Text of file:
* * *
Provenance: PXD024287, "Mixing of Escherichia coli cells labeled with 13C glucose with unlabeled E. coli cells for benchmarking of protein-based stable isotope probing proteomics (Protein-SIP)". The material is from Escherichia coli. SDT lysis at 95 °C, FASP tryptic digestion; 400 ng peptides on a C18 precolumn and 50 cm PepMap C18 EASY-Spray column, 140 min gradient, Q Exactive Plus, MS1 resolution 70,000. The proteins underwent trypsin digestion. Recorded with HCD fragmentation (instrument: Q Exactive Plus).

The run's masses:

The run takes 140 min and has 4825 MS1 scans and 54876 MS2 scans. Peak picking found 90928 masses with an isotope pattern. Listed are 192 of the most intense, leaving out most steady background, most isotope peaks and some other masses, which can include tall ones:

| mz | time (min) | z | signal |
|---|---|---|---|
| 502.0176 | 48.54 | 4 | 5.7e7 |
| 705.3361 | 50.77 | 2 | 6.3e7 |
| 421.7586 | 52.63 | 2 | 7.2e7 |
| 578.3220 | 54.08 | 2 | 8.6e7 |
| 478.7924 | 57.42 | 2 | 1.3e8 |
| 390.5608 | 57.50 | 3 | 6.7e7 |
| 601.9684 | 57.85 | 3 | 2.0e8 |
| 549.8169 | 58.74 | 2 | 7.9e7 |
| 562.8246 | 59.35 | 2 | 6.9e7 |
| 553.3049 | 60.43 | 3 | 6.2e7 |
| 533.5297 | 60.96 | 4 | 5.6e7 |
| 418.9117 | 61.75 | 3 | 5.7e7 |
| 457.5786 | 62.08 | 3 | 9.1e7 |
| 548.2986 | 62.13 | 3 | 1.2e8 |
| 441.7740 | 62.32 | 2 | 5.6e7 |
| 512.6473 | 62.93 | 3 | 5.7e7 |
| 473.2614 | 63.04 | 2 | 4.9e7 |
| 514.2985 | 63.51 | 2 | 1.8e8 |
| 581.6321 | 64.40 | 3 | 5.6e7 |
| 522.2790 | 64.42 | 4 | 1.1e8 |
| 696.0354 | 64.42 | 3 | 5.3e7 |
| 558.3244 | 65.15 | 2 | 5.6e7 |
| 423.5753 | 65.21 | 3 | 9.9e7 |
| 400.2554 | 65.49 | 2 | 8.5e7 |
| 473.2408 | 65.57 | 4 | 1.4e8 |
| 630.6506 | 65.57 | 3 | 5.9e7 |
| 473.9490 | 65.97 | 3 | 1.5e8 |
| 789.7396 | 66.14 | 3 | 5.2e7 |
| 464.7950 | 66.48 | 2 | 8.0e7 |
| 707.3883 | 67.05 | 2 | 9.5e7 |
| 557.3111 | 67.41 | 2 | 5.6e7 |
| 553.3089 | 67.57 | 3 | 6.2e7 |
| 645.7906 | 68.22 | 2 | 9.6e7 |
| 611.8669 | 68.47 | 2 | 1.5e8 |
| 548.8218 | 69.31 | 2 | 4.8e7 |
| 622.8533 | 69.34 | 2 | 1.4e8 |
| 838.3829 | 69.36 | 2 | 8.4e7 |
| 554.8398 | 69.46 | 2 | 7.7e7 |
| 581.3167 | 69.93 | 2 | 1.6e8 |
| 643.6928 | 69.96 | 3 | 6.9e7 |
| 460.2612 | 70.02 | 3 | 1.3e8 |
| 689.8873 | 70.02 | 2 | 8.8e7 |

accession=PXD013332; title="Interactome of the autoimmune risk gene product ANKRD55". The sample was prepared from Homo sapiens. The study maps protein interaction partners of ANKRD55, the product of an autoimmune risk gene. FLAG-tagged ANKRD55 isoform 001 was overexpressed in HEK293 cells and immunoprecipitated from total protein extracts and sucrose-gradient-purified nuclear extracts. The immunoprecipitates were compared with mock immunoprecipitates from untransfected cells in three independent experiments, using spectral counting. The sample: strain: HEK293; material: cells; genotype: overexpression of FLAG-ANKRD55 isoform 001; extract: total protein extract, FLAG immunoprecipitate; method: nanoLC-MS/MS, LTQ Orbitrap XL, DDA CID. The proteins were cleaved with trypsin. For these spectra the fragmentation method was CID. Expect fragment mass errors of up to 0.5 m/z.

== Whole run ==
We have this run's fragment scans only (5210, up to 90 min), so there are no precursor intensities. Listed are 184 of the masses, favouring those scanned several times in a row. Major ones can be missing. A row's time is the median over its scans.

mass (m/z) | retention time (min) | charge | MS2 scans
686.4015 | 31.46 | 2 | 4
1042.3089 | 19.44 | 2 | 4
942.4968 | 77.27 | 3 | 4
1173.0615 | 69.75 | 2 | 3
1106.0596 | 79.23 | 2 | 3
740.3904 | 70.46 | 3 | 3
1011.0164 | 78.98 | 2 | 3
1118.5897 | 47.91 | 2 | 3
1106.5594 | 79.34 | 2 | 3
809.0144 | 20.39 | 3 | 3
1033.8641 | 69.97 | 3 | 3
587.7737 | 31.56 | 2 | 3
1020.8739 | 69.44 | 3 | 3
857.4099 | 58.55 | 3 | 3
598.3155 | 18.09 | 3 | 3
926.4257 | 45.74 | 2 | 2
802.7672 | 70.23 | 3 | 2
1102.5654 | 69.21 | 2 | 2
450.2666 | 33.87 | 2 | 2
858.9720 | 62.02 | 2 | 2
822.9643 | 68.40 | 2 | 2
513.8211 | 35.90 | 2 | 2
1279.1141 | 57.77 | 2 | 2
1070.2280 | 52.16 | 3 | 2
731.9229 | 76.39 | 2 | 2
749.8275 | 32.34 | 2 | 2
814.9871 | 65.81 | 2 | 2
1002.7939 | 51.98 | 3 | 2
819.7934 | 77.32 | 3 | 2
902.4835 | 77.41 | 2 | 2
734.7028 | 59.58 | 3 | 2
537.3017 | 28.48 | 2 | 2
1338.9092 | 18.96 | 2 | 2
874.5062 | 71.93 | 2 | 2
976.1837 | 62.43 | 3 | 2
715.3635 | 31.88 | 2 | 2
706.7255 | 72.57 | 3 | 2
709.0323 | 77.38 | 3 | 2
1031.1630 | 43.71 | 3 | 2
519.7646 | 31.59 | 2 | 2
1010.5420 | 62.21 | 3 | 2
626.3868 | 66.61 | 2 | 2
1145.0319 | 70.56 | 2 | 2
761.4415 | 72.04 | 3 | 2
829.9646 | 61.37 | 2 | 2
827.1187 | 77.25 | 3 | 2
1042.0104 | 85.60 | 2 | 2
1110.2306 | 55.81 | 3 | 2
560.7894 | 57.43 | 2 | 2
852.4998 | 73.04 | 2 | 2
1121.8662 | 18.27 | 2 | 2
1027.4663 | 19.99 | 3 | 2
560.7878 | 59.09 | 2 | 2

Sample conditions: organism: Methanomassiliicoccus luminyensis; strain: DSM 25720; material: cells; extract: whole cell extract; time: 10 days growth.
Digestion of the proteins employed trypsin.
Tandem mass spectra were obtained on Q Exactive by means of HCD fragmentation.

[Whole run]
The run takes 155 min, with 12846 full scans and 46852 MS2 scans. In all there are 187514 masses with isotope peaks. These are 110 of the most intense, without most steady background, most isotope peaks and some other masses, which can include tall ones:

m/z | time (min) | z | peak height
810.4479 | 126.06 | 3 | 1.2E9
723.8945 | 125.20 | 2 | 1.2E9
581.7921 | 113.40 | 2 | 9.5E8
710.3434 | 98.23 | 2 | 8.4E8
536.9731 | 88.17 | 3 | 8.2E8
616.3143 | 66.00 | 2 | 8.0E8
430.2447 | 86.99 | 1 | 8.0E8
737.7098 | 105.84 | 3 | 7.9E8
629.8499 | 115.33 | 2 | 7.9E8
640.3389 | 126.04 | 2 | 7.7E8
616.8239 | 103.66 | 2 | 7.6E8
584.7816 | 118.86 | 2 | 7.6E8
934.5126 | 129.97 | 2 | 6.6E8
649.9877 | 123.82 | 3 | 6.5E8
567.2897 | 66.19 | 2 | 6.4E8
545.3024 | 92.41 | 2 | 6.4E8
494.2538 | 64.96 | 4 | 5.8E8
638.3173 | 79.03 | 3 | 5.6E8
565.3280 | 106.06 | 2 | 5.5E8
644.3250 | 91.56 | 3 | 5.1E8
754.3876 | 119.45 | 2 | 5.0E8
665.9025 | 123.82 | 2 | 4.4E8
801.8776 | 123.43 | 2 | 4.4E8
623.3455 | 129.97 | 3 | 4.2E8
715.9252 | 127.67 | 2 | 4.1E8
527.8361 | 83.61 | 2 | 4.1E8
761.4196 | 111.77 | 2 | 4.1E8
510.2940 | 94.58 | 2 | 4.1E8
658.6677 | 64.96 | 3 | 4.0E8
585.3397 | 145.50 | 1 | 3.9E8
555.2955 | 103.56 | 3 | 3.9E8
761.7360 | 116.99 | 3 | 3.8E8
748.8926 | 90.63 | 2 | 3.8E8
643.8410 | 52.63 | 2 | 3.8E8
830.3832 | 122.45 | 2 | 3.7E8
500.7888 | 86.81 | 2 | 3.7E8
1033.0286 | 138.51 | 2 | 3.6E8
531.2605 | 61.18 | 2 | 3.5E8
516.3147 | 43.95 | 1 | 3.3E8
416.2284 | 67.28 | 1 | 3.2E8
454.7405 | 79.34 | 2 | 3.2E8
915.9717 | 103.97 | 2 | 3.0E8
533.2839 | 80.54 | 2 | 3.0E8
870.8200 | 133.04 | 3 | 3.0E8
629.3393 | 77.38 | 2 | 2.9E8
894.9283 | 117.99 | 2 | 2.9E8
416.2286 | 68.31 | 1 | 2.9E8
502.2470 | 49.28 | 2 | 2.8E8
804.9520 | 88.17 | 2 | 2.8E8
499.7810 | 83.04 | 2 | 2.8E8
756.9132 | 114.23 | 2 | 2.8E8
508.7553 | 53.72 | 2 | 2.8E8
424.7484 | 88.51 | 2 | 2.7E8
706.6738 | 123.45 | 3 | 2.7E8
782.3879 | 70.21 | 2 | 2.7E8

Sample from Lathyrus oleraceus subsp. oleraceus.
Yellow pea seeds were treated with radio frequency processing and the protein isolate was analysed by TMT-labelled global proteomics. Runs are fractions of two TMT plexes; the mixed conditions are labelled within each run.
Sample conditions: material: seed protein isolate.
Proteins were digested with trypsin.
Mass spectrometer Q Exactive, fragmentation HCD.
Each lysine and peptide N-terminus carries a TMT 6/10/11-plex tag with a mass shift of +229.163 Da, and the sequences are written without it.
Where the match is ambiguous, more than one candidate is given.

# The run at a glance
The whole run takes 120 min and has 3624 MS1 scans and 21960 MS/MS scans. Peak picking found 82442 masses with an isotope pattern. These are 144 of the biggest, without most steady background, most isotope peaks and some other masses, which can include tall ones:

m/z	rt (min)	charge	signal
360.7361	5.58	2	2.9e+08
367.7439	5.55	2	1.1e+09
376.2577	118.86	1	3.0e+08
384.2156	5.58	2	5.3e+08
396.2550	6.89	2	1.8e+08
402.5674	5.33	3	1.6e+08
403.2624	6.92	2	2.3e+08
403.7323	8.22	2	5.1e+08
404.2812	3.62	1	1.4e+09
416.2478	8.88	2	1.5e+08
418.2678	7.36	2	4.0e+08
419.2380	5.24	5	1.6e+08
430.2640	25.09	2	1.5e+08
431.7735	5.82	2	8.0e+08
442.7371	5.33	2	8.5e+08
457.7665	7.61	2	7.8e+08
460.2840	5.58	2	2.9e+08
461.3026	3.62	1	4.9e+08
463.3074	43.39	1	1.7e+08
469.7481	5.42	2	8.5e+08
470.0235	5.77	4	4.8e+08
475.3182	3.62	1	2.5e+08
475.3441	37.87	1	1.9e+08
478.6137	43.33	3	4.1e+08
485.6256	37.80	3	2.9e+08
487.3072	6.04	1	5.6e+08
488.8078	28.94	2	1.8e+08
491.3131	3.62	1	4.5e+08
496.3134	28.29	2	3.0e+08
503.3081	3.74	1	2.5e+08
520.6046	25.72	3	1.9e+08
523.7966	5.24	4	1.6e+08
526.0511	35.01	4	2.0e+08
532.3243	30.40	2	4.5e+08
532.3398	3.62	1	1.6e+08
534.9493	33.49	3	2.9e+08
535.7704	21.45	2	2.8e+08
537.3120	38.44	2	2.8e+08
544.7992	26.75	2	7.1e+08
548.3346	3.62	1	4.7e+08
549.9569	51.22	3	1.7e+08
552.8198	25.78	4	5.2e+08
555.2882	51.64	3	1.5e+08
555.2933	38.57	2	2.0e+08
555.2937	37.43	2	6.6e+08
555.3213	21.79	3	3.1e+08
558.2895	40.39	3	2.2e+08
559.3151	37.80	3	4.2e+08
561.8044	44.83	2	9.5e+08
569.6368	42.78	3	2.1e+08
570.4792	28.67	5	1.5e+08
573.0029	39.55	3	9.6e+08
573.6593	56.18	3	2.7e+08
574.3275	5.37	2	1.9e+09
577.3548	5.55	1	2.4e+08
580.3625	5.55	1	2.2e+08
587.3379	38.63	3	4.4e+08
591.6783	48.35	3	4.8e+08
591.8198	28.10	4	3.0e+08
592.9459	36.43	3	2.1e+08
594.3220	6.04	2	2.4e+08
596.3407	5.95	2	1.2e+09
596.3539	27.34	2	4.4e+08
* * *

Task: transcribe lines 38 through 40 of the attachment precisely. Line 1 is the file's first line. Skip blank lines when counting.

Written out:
| 645.7906 | 68.22 | 2 | 9.6e7 |
| 611.8669 | 68.47 | 2 | 1.5e8 |
| 548.8218 | 69.31 | 2 | 4.8e7 |